Population aging, labor demand, and the structure of wages

May 31, 2017

One consequence of demographic change is substantial shifts in the age distribution of the workingage population. As the baby boom generation ages, the usual historical pattern of a high ratio of younger workers relative to older workers has been replaced by a pattern of roughly equal percentages of workers of different ages. One might expect that the increasing relative supply of older workers would lower the wage premium paid for older, more experienced workers.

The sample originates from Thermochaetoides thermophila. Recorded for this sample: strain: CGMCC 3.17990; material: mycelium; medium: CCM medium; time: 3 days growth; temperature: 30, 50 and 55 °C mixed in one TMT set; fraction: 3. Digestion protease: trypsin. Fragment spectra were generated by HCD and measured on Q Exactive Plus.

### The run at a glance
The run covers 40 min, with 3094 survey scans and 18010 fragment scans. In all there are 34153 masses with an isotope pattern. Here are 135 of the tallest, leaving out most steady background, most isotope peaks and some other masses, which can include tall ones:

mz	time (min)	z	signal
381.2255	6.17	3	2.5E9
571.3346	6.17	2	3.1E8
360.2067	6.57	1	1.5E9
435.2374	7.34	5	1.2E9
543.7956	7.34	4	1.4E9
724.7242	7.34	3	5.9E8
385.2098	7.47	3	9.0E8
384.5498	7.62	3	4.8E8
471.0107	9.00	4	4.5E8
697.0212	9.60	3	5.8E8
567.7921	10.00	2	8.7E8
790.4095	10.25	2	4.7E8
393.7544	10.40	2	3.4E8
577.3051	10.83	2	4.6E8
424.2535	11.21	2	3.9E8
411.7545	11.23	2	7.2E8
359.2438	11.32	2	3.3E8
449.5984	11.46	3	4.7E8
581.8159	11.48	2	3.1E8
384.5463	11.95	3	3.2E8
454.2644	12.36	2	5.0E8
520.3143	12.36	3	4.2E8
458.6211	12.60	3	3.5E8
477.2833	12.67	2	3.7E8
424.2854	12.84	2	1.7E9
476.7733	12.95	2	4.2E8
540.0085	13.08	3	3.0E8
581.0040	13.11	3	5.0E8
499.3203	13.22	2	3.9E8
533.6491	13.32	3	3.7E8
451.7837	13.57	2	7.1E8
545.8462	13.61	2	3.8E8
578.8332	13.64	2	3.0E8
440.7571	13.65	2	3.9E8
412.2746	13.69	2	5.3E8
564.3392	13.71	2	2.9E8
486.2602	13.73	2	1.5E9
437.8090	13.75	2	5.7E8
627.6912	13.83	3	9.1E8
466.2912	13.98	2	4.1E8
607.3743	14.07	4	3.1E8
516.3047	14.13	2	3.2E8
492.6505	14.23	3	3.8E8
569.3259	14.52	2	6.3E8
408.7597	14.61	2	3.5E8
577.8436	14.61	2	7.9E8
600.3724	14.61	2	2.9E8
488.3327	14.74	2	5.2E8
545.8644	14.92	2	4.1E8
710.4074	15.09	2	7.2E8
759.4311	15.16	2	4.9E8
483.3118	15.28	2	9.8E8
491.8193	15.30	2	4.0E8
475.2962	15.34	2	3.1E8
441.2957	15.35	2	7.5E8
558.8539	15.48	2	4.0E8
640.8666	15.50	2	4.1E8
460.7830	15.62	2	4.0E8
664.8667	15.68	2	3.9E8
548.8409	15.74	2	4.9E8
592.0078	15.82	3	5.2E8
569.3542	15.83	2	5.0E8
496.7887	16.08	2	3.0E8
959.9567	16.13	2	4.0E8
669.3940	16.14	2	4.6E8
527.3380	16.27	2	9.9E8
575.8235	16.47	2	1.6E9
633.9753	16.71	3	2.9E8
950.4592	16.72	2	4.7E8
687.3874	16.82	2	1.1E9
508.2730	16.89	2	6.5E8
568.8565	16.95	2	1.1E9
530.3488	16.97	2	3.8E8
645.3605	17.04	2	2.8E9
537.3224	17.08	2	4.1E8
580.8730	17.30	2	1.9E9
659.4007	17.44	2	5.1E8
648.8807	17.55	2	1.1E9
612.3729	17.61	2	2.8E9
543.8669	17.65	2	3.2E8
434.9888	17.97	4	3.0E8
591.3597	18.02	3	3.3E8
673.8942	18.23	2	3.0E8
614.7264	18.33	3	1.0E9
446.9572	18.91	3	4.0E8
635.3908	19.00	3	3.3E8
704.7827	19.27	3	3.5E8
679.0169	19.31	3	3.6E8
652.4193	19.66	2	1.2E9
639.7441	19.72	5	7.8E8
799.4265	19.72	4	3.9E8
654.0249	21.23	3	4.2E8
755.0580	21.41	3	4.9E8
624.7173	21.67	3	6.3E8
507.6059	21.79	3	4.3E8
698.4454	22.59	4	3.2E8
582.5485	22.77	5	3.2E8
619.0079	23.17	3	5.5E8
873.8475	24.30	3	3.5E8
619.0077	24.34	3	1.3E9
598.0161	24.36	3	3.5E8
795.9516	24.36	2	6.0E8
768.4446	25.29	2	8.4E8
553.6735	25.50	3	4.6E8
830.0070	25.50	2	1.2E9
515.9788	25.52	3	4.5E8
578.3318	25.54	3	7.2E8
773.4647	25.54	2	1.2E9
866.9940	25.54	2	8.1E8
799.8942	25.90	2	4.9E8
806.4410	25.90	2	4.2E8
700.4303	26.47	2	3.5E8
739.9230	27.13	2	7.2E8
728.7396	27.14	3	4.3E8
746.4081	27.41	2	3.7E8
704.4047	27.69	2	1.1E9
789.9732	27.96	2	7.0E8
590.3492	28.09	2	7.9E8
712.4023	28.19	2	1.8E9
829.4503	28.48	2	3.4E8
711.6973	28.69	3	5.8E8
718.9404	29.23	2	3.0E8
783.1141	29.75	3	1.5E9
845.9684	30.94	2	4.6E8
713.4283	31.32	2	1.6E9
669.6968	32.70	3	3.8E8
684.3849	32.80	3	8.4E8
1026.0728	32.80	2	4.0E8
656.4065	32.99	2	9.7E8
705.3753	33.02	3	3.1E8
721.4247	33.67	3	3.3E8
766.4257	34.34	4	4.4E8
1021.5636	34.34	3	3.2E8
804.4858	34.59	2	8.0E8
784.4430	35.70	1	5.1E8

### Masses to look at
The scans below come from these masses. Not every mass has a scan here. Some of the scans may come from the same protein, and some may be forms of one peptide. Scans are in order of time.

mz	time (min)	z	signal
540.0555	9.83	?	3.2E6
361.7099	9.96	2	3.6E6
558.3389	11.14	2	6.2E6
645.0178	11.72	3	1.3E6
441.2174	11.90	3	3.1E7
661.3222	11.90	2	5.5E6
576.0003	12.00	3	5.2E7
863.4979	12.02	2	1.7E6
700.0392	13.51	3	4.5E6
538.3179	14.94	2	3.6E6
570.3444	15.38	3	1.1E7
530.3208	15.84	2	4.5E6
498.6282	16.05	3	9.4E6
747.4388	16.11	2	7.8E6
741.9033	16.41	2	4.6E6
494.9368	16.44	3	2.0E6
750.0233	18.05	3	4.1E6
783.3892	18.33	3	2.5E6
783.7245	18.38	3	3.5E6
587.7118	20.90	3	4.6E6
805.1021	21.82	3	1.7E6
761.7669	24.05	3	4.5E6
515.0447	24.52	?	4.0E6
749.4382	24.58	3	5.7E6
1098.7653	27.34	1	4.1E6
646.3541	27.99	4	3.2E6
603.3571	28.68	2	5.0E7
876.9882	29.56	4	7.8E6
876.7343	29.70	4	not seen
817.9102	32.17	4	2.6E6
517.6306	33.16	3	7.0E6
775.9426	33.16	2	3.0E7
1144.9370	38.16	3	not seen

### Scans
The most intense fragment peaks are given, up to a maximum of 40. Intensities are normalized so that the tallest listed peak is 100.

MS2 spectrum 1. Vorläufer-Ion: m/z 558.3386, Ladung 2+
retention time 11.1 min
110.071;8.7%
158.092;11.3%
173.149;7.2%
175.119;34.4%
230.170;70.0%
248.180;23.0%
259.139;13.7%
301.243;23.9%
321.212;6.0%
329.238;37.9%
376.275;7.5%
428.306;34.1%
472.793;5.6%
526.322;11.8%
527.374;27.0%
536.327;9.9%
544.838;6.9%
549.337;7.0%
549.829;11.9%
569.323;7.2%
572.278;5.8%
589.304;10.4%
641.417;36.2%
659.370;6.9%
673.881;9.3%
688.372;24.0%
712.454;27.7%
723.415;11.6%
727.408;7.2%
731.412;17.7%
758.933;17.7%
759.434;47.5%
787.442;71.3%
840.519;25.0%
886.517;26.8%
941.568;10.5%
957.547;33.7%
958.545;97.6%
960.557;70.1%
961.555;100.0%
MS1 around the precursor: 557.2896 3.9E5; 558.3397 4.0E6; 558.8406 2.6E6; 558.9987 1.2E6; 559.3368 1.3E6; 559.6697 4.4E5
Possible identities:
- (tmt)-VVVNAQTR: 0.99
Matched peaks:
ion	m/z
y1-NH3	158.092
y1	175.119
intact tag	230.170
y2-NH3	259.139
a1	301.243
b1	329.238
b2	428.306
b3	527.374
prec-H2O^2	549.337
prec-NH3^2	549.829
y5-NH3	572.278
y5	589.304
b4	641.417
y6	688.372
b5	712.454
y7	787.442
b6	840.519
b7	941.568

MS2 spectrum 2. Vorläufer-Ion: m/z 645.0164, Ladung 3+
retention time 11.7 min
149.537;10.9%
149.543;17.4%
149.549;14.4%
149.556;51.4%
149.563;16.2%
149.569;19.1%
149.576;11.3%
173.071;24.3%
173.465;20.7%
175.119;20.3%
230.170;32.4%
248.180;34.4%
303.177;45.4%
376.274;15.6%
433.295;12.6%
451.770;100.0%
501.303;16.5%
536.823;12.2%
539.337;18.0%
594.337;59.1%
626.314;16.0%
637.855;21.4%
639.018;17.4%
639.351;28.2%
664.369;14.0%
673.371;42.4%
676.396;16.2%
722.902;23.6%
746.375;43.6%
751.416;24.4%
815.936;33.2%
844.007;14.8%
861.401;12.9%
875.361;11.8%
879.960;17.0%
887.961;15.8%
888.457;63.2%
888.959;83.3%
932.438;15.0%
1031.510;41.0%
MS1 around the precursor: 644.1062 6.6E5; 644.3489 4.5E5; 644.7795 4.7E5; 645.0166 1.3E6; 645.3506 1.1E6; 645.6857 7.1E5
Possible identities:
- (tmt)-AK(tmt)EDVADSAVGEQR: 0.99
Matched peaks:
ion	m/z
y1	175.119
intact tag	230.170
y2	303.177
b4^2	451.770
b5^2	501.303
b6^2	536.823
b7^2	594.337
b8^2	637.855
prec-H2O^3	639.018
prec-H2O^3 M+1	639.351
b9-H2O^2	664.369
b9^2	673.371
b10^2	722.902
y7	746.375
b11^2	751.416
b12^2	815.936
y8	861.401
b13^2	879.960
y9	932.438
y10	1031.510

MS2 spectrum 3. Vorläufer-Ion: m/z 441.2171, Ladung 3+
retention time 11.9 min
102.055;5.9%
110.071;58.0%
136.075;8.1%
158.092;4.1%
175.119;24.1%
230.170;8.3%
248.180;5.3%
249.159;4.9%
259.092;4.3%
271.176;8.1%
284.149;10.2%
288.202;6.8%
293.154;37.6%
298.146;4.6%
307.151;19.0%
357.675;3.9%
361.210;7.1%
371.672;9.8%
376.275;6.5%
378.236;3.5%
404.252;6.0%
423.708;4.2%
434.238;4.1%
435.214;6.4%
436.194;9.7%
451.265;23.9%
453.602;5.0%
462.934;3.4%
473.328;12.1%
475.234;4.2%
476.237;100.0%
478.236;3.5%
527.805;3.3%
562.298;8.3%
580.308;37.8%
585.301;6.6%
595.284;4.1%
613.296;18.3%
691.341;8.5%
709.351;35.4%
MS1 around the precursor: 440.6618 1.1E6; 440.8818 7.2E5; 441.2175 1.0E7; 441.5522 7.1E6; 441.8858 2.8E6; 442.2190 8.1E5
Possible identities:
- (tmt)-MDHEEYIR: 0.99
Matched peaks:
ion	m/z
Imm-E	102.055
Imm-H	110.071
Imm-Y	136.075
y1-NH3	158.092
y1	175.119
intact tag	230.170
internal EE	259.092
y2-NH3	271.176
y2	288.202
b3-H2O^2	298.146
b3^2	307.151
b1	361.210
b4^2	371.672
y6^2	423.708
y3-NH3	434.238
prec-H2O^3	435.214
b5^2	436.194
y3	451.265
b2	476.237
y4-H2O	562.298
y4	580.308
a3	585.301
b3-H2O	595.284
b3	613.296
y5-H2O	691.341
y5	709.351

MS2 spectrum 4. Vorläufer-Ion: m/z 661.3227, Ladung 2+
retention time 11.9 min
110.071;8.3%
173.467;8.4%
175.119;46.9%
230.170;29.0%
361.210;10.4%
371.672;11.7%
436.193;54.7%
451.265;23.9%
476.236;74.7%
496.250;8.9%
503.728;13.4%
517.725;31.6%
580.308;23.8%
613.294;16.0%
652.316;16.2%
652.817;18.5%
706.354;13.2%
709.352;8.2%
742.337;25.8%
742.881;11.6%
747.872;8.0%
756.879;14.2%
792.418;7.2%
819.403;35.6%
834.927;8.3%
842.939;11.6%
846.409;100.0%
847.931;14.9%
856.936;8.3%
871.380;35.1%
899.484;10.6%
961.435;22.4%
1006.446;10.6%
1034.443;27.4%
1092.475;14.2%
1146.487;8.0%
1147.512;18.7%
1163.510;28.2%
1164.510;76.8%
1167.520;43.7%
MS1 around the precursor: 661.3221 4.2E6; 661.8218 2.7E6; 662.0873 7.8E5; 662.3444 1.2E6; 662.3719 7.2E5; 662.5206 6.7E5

This paper provides strong empirical support for this hypothesis. Econometric estimates imply that the size of one’s birth cohort affects wages throughout one’s working life, with members of relatively large cohorts (at all stages of their careers) earning a significantly lower wage than members of smaller cohorts. Estimated elasticities of wages with respect to the relative size of one’s own cohort are generally between -0.05 and -0.10, and are of similar magnitude for men and for women. Our results suggest that cohort size effects are quantitatively important and should be incorporated into public policy analyses.